The plans seek permission to drill up to 10 exploratory wells -- a significant expansion compared to what they wanted to do in the past.
The wells would not all be drilled at once. Shell wants to start two in the Beaufort Sea, and two or three in the nearby Chukchi Sea next summer.
Over the course of a couple years it could add up to 10 wells.
"People are beginning to talk about, 'use it or lose it,'" said Shell Alaska Vice President Pete Slaiby regarding the company's multi-billion dollar leases. "We're expected to evaluate those leases, which is exactly what we're doing."
Shell was denied a critical air permit which would have allowed it to drill this summer. In part, because federal regulators have been extra-cautious following last summer's Deepwater Horizon spill in the Gulf of Mexico.
But with rising gas prices, political tension in the Middle East, and a desire from many lawmakers to increase domestic energy production, the circumstances are different this time around.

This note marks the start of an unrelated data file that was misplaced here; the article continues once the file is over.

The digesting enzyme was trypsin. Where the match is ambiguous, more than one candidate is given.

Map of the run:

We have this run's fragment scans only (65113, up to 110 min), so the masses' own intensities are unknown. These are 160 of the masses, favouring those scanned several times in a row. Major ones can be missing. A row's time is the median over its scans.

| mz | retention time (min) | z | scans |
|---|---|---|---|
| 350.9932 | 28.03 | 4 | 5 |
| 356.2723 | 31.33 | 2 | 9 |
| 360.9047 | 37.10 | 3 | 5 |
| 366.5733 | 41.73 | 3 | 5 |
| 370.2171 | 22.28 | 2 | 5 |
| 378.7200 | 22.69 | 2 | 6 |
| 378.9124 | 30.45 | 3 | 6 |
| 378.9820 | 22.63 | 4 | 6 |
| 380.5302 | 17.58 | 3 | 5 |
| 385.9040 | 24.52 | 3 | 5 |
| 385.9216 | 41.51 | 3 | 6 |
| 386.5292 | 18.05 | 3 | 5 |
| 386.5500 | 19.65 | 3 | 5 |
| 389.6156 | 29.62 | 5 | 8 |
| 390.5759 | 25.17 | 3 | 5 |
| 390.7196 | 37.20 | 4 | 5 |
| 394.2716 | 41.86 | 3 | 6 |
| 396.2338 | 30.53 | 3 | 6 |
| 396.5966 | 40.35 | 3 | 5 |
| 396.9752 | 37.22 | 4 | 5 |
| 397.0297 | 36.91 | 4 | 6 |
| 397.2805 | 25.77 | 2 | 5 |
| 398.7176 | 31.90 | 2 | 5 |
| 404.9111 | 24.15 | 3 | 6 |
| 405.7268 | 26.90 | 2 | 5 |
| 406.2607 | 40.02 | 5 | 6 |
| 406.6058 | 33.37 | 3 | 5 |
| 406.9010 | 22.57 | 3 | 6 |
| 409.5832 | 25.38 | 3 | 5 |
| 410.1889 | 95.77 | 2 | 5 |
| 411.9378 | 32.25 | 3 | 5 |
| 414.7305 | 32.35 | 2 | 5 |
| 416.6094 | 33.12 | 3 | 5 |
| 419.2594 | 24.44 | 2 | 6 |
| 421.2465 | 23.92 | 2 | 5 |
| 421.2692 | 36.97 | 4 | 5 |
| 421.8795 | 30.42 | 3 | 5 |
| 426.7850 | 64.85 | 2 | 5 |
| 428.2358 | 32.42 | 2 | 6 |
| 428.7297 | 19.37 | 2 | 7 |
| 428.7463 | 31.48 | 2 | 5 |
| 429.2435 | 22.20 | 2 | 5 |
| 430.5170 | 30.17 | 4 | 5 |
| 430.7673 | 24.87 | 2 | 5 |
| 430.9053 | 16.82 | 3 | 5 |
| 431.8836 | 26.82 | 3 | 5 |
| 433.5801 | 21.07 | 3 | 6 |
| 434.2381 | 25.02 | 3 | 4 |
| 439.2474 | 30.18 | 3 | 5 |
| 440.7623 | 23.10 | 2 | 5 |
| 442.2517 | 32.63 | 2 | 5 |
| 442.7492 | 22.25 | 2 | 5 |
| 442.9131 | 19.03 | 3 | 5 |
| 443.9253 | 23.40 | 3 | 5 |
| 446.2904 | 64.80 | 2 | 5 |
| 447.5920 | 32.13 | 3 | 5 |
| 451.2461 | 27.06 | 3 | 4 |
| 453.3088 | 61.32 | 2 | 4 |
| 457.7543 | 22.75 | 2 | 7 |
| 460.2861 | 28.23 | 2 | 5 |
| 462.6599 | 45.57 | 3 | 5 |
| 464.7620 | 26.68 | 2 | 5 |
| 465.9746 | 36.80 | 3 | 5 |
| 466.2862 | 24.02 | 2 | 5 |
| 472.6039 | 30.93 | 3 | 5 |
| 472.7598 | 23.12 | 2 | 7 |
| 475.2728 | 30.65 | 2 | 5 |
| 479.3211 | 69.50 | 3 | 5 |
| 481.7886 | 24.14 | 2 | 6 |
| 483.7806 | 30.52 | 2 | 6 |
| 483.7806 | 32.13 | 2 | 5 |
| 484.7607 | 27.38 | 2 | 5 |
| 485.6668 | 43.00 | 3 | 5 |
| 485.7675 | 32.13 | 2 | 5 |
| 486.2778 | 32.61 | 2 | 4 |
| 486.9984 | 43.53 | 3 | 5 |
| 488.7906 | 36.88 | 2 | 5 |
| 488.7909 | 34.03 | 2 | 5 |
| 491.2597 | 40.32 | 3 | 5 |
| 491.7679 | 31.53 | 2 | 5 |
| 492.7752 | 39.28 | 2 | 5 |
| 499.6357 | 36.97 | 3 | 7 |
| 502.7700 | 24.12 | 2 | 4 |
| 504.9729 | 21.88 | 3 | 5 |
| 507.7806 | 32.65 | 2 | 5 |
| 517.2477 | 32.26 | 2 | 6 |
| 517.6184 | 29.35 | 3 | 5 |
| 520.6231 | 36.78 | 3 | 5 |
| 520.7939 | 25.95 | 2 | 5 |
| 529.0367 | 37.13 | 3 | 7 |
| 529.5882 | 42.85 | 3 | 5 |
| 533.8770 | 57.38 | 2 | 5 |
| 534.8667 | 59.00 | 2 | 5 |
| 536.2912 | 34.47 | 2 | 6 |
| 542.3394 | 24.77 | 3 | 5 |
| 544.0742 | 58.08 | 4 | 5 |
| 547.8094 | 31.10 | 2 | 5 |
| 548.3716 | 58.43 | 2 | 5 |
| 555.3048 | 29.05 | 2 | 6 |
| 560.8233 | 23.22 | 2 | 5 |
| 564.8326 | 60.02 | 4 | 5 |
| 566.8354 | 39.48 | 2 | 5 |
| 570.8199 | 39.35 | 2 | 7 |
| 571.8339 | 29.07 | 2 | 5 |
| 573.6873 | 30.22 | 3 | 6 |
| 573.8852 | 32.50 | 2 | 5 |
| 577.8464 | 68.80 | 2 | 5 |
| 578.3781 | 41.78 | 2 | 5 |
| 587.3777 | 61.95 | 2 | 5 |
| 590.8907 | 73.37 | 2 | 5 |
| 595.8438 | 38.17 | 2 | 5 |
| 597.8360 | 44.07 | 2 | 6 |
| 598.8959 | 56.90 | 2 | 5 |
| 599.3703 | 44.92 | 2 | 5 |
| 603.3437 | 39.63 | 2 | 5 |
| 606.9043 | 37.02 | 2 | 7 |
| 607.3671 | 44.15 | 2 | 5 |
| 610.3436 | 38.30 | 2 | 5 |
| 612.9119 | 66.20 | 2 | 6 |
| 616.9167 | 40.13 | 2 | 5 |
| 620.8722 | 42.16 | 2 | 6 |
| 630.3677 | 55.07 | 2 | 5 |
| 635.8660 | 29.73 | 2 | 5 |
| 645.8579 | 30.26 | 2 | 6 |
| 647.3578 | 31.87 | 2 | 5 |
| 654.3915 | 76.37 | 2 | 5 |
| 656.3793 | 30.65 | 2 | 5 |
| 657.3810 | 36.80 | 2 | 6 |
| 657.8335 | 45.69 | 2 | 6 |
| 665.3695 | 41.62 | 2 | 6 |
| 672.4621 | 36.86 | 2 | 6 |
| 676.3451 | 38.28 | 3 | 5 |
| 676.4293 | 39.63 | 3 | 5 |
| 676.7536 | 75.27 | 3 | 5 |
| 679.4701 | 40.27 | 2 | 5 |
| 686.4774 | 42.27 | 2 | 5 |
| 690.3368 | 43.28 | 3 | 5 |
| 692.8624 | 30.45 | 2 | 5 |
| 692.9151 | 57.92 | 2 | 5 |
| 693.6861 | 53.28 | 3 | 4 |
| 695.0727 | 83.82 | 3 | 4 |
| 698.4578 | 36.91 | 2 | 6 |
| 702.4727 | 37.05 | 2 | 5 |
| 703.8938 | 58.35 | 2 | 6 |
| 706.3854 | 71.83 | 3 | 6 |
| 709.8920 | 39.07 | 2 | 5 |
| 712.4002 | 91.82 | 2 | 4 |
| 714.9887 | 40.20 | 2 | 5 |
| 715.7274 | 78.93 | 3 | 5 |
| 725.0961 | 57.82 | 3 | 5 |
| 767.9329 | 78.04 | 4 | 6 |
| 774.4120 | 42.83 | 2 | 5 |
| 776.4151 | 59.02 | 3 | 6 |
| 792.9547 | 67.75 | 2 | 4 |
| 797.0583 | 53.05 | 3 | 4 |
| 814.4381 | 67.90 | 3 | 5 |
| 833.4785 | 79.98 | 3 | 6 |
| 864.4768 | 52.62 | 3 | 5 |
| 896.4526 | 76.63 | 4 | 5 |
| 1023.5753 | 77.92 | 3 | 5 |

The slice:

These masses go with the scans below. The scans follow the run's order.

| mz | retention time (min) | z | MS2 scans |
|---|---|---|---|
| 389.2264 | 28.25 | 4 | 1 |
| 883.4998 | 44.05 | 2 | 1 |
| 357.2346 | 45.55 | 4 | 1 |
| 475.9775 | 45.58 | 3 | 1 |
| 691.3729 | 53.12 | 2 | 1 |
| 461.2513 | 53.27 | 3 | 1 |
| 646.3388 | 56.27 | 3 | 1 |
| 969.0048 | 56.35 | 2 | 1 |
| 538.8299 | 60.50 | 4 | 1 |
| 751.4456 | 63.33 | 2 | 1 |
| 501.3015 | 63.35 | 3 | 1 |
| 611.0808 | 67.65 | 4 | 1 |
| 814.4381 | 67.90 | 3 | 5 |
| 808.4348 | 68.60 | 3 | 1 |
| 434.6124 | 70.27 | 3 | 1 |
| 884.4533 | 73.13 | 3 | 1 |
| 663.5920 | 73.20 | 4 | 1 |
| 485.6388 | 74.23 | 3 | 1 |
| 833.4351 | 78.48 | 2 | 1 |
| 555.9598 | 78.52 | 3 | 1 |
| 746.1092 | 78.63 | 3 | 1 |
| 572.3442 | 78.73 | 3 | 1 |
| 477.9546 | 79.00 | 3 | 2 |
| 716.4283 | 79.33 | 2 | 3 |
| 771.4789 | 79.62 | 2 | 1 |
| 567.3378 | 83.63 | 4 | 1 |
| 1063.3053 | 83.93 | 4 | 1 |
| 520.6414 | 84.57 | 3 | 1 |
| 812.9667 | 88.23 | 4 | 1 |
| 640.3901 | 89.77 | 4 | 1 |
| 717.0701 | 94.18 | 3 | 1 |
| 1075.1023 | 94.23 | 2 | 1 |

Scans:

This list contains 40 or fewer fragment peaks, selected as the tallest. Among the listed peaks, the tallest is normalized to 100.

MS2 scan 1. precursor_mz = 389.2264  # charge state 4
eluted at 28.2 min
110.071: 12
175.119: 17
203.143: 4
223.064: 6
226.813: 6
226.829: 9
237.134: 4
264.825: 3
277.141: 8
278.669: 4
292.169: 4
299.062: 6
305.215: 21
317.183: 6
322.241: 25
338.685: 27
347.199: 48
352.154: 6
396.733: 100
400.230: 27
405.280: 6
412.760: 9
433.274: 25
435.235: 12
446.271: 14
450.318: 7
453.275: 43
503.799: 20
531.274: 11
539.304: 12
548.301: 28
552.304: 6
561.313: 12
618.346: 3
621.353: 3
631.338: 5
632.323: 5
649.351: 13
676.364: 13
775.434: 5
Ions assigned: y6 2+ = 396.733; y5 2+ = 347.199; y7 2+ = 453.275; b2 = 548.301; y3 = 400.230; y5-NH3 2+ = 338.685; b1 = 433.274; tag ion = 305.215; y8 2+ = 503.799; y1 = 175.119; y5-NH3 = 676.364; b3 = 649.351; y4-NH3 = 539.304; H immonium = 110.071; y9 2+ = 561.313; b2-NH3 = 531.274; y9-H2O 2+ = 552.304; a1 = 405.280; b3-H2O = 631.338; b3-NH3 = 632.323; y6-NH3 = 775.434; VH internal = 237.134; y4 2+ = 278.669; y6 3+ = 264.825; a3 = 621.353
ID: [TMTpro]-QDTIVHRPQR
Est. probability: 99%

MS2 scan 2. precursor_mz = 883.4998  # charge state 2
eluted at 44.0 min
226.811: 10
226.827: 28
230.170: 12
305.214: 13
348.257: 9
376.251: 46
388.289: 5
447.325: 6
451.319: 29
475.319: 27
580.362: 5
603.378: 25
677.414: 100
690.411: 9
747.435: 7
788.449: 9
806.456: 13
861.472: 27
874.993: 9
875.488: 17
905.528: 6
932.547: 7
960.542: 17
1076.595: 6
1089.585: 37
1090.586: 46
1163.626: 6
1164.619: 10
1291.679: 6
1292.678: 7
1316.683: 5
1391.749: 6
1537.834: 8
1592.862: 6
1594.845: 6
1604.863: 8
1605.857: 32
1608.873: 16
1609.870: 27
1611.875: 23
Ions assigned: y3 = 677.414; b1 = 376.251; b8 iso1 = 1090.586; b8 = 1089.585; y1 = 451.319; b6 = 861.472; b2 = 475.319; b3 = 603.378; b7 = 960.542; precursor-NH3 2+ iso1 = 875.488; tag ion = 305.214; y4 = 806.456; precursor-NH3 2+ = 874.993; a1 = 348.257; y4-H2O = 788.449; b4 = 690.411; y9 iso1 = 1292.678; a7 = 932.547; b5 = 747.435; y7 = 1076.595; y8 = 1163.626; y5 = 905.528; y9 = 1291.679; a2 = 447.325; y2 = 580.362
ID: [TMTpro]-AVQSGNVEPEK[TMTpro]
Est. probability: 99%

"The indications that we've heard even from President Obama is that Alaska and Alaska offshore is on the table when the nation looks at the energy picture," Slaiby said.
Environmental groups say they're not surprised with this latest push, but that there needs to be much more scrutiny, especially when people bring up the price at the pump.
"A smallish increase domestically is not going to have much effect, if at all, and it's going to take a decade or so until Shell will be able to develop its wells under the best possible circumstances," said Lois Epstein the Arctic Program Director for The Wilderness Society.
It could be months before anyone knows what decision makers at the Interior Department are thinking. All they'd say this week is that they'll take a cautious approach while considering the latest science and input from North Slope communities.